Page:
Conclusion: wild-eyed conspiracy theory? Yes. Horribly plausible? Also yes.

Update, June 23, 2006: Good as my imagination may be, it’s obviously not good enough for reality. I never thought Rove would simply walk. Unbelievable. So much for the courts being the one branch of government that still retains some independence from this Administration.

Now all Bu$hCo needs to do is bring enough thousands of troops home to generate happy TV coverage, have a gradual crescendo of terrorist news (which seems to be starting right on cue), keep the stock market from crashing, stop gas prices from rising, and make sure voting machines don’t have paper audit trails.

Truthout (quoted below, since Truthout’s servers seem to be suffering the equivalent of a denial of service attack. Will be removed once the bitstorm has passed.)Update, May 31, 2006, link now working, copy removed.Talkleft (current news on the indictment, plus all the history)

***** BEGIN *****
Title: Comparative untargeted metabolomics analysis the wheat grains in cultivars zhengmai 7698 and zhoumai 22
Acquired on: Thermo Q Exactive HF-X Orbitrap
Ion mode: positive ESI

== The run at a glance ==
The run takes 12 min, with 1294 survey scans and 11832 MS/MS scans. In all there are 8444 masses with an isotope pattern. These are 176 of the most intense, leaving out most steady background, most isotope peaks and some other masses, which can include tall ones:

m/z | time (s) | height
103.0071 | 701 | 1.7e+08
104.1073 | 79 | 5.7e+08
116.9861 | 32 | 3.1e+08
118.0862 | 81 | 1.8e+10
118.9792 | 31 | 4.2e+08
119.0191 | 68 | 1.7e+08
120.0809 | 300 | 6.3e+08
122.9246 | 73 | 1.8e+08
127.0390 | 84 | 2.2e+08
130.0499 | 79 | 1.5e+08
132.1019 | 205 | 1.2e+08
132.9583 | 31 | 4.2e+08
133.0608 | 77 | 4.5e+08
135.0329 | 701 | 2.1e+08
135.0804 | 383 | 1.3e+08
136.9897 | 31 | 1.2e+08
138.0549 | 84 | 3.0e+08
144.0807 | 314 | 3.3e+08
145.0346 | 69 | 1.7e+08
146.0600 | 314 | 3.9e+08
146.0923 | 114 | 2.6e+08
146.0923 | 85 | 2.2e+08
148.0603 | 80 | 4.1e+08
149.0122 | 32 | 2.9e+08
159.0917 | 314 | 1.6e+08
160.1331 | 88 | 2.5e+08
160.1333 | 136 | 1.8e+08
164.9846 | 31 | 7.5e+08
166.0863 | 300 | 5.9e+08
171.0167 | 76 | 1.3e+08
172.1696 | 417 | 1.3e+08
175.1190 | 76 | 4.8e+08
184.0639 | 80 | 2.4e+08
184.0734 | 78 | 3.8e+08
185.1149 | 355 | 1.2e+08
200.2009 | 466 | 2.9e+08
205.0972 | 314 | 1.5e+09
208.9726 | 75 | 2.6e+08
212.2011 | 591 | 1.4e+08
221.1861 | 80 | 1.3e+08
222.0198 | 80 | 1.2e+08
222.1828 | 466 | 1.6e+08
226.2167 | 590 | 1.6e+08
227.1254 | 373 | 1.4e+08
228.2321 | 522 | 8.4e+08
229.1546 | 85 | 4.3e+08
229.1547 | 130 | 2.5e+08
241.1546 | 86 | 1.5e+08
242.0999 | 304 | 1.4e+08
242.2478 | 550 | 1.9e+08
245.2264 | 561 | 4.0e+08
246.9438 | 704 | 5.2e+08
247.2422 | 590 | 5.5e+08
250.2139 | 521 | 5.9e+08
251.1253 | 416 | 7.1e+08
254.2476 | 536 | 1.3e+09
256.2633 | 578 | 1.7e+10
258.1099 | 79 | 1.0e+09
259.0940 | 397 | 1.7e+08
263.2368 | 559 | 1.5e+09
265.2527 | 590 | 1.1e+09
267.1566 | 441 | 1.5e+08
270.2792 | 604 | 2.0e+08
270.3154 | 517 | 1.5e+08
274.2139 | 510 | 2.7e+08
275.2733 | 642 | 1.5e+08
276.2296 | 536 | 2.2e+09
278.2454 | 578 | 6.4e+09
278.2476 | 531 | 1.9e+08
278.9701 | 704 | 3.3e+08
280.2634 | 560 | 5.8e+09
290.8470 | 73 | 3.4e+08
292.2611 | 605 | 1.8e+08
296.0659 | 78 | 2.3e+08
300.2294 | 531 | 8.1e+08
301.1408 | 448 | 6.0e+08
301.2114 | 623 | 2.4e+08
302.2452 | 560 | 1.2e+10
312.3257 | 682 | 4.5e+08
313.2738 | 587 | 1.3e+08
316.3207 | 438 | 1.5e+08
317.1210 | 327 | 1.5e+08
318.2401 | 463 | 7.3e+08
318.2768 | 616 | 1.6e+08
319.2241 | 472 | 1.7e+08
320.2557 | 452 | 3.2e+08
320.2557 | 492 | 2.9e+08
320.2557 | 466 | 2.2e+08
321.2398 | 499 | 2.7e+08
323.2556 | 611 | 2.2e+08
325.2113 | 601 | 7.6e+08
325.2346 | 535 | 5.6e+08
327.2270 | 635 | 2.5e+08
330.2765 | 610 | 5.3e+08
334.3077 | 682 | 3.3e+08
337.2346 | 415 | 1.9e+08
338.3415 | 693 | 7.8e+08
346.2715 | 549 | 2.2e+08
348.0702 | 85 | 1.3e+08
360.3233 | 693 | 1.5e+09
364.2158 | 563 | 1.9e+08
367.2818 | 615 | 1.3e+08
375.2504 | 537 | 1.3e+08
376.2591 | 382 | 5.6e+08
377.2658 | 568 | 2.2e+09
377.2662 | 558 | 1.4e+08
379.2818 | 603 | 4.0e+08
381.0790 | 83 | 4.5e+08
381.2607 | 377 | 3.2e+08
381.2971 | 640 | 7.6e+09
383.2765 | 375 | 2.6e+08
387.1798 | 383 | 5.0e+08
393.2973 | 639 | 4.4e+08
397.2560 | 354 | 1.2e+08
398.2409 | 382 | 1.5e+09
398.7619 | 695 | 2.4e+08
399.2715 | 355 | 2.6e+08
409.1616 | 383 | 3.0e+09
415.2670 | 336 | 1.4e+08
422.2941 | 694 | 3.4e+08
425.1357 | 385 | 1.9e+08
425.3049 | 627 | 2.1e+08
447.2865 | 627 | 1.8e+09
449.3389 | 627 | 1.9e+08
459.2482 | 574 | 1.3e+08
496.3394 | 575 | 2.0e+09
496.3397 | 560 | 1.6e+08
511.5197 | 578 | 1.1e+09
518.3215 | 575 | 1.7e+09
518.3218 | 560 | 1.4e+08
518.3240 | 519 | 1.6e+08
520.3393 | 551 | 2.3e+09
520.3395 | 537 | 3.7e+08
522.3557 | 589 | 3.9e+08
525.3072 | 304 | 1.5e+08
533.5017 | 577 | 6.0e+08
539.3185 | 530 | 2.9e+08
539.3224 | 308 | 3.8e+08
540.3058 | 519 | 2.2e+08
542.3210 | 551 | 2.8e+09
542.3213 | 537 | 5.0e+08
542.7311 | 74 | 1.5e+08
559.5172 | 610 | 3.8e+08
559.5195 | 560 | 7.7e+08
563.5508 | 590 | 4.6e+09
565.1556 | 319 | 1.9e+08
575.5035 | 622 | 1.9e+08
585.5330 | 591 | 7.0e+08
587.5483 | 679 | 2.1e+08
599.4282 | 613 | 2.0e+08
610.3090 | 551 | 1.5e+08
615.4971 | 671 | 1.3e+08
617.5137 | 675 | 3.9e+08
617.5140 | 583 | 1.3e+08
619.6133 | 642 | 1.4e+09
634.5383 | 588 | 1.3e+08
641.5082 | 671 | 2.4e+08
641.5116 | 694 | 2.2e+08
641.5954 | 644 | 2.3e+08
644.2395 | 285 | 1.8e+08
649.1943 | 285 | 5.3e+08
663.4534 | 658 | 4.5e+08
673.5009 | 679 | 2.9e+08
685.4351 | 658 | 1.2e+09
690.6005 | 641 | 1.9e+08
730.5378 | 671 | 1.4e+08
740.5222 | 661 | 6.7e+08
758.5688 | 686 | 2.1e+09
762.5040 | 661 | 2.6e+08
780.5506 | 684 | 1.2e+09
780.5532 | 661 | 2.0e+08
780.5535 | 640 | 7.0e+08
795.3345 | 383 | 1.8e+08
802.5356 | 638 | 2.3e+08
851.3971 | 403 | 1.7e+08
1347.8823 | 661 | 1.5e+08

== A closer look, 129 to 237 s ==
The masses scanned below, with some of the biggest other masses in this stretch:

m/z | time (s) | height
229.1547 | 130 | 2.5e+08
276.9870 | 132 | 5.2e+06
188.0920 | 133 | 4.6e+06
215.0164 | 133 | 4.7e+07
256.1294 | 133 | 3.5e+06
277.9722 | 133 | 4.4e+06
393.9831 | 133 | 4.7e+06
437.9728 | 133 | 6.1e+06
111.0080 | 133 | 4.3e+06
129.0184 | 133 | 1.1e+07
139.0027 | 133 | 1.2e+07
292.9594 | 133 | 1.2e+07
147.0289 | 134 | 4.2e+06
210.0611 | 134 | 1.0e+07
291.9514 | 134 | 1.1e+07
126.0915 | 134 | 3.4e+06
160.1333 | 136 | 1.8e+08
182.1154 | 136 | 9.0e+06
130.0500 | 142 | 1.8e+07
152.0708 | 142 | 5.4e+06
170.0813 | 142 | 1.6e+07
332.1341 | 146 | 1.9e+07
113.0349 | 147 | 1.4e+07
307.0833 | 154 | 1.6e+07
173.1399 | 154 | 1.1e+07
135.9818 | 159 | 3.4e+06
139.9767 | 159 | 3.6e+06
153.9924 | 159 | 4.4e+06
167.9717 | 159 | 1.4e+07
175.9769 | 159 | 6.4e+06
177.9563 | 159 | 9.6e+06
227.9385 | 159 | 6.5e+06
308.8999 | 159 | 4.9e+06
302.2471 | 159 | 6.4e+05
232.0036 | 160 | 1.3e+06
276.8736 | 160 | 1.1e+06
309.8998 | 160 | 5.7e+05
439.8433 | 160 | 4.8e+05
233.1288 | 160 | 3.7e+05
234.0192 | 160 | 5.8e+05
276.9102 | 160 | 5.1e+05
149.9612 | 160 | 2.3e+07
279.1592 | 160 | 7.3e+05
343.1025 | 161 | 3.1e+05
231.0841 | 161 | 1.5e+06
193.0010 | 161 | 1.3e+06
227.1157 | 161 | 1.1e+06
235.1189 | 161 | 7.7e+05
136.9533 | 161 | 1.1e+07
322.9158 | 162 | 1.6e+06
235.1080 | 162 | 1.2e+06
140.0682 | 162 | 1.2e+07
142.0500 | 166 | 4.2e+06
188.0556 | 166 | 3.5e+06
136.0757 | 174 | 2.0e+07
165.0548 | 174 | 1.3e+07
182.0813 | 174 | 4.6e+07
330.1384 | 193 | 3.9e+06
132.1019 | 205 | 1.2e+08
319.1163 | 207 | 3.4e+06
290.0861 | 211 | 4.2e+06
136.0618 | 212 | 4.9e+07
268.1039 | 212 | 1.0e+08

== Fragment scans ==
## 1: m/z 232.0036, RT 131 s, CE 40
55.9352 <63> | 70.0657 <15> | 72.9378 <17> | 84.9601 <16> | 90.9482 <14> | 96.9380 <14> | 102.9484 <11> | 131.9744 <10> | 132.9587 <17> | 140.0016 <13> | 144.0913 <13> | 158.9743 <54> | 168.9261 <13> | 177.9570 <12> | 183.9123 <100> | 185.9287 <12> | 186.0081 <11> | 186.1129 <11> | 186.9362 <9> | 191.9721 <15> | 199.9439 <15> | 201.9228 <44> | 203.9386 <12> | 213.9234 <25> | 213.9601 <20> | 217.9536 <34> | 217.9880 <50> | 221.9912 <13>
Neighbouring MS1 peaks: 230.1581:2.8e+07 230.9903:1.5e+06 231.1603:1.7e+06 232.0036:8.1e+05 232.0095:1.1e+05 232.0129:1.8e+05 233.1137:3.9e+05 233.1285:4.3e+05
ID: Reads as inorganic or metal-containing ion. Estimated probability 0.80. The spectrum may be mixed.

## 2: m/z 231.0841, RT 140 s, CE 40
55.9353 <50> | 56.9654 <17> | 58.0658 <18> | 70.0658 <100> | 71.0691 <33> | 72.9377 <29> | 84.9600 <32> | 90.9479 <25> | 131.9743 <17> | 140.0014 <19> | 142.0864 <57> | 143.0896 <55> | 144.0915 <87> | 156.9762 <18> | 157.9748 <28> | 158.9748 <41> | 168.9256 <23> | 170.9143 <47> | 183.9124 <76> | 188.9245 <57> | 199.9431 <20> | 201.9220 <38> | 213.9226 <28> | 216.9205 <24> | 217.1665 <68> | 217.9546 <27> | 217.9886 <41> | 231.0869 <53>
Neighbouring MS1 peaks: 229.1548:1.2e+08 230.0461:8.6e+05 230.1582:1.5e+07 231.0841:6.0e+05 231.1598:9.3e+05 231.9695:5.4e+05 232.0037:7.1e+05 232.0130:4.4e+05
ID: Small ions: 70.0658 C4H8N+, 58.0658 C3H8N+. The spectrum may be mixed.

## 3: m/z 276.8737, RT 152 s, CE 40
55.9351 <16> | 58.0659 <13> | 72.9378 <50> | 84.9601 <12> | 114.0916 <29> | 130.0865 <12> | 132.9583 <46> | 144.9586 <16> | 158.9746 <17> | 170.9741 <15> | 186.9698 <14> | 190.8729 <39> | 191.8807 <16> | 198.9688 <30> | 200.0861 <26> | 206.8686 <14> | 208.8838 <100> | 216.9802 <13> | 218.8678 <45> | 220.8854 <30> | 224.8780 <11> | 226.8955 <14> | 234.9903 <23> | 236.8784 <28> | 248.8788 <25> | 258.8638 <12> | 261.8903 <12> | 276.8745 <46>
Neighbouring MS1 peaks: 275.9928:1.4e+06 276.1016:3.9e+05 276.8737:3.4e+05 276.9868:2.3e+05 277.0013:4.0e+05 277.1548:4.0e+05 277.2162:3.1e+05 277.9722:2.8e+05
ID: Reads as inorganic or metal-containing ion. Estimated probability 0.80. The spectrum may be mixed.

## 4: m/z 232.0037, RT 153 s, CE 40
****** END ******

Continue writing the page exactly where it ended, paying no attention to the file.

Technorati tags: Rove, indictment, Fitzgerald investigation, Truthout, midterm elections, 2006 elections, Valerie Plame Leak, Luskin, Corallo, Jason Leopold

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The world as we don’t know it

Not spaceships. Not aliens.

Models of biological molecules at the Chimera Image Gallery.

Powers of Ten looks at Everything, including Life and the Universe. An astonishing animation in barely forty frames.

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The death penalty is lethal

With the Moussaoui verdict, talk of the death penalty is again contributing to global warming. I can’t resist adding my two cents’ worth.

There are two reasons to apply capital punishment: the hope that it will stop others from committing similar crimes, and the desire to get the slimeballs.

The death penalty has been around since humans formed societies. Studies of its effect have been around since the scientific method was invented a few centuries ago. There is no support for the hope that it prevents any crimes. People keep trying, because it seems like it ought to, but it doesn’t. It just plain doesn’t. I think there’s a very simple reason for that. People who commit crimes aren’t planning on being caught. It takes a rather law-abiding citizen to get hung up on “what might happen.”

So, how about revenge? Does it at least work for that?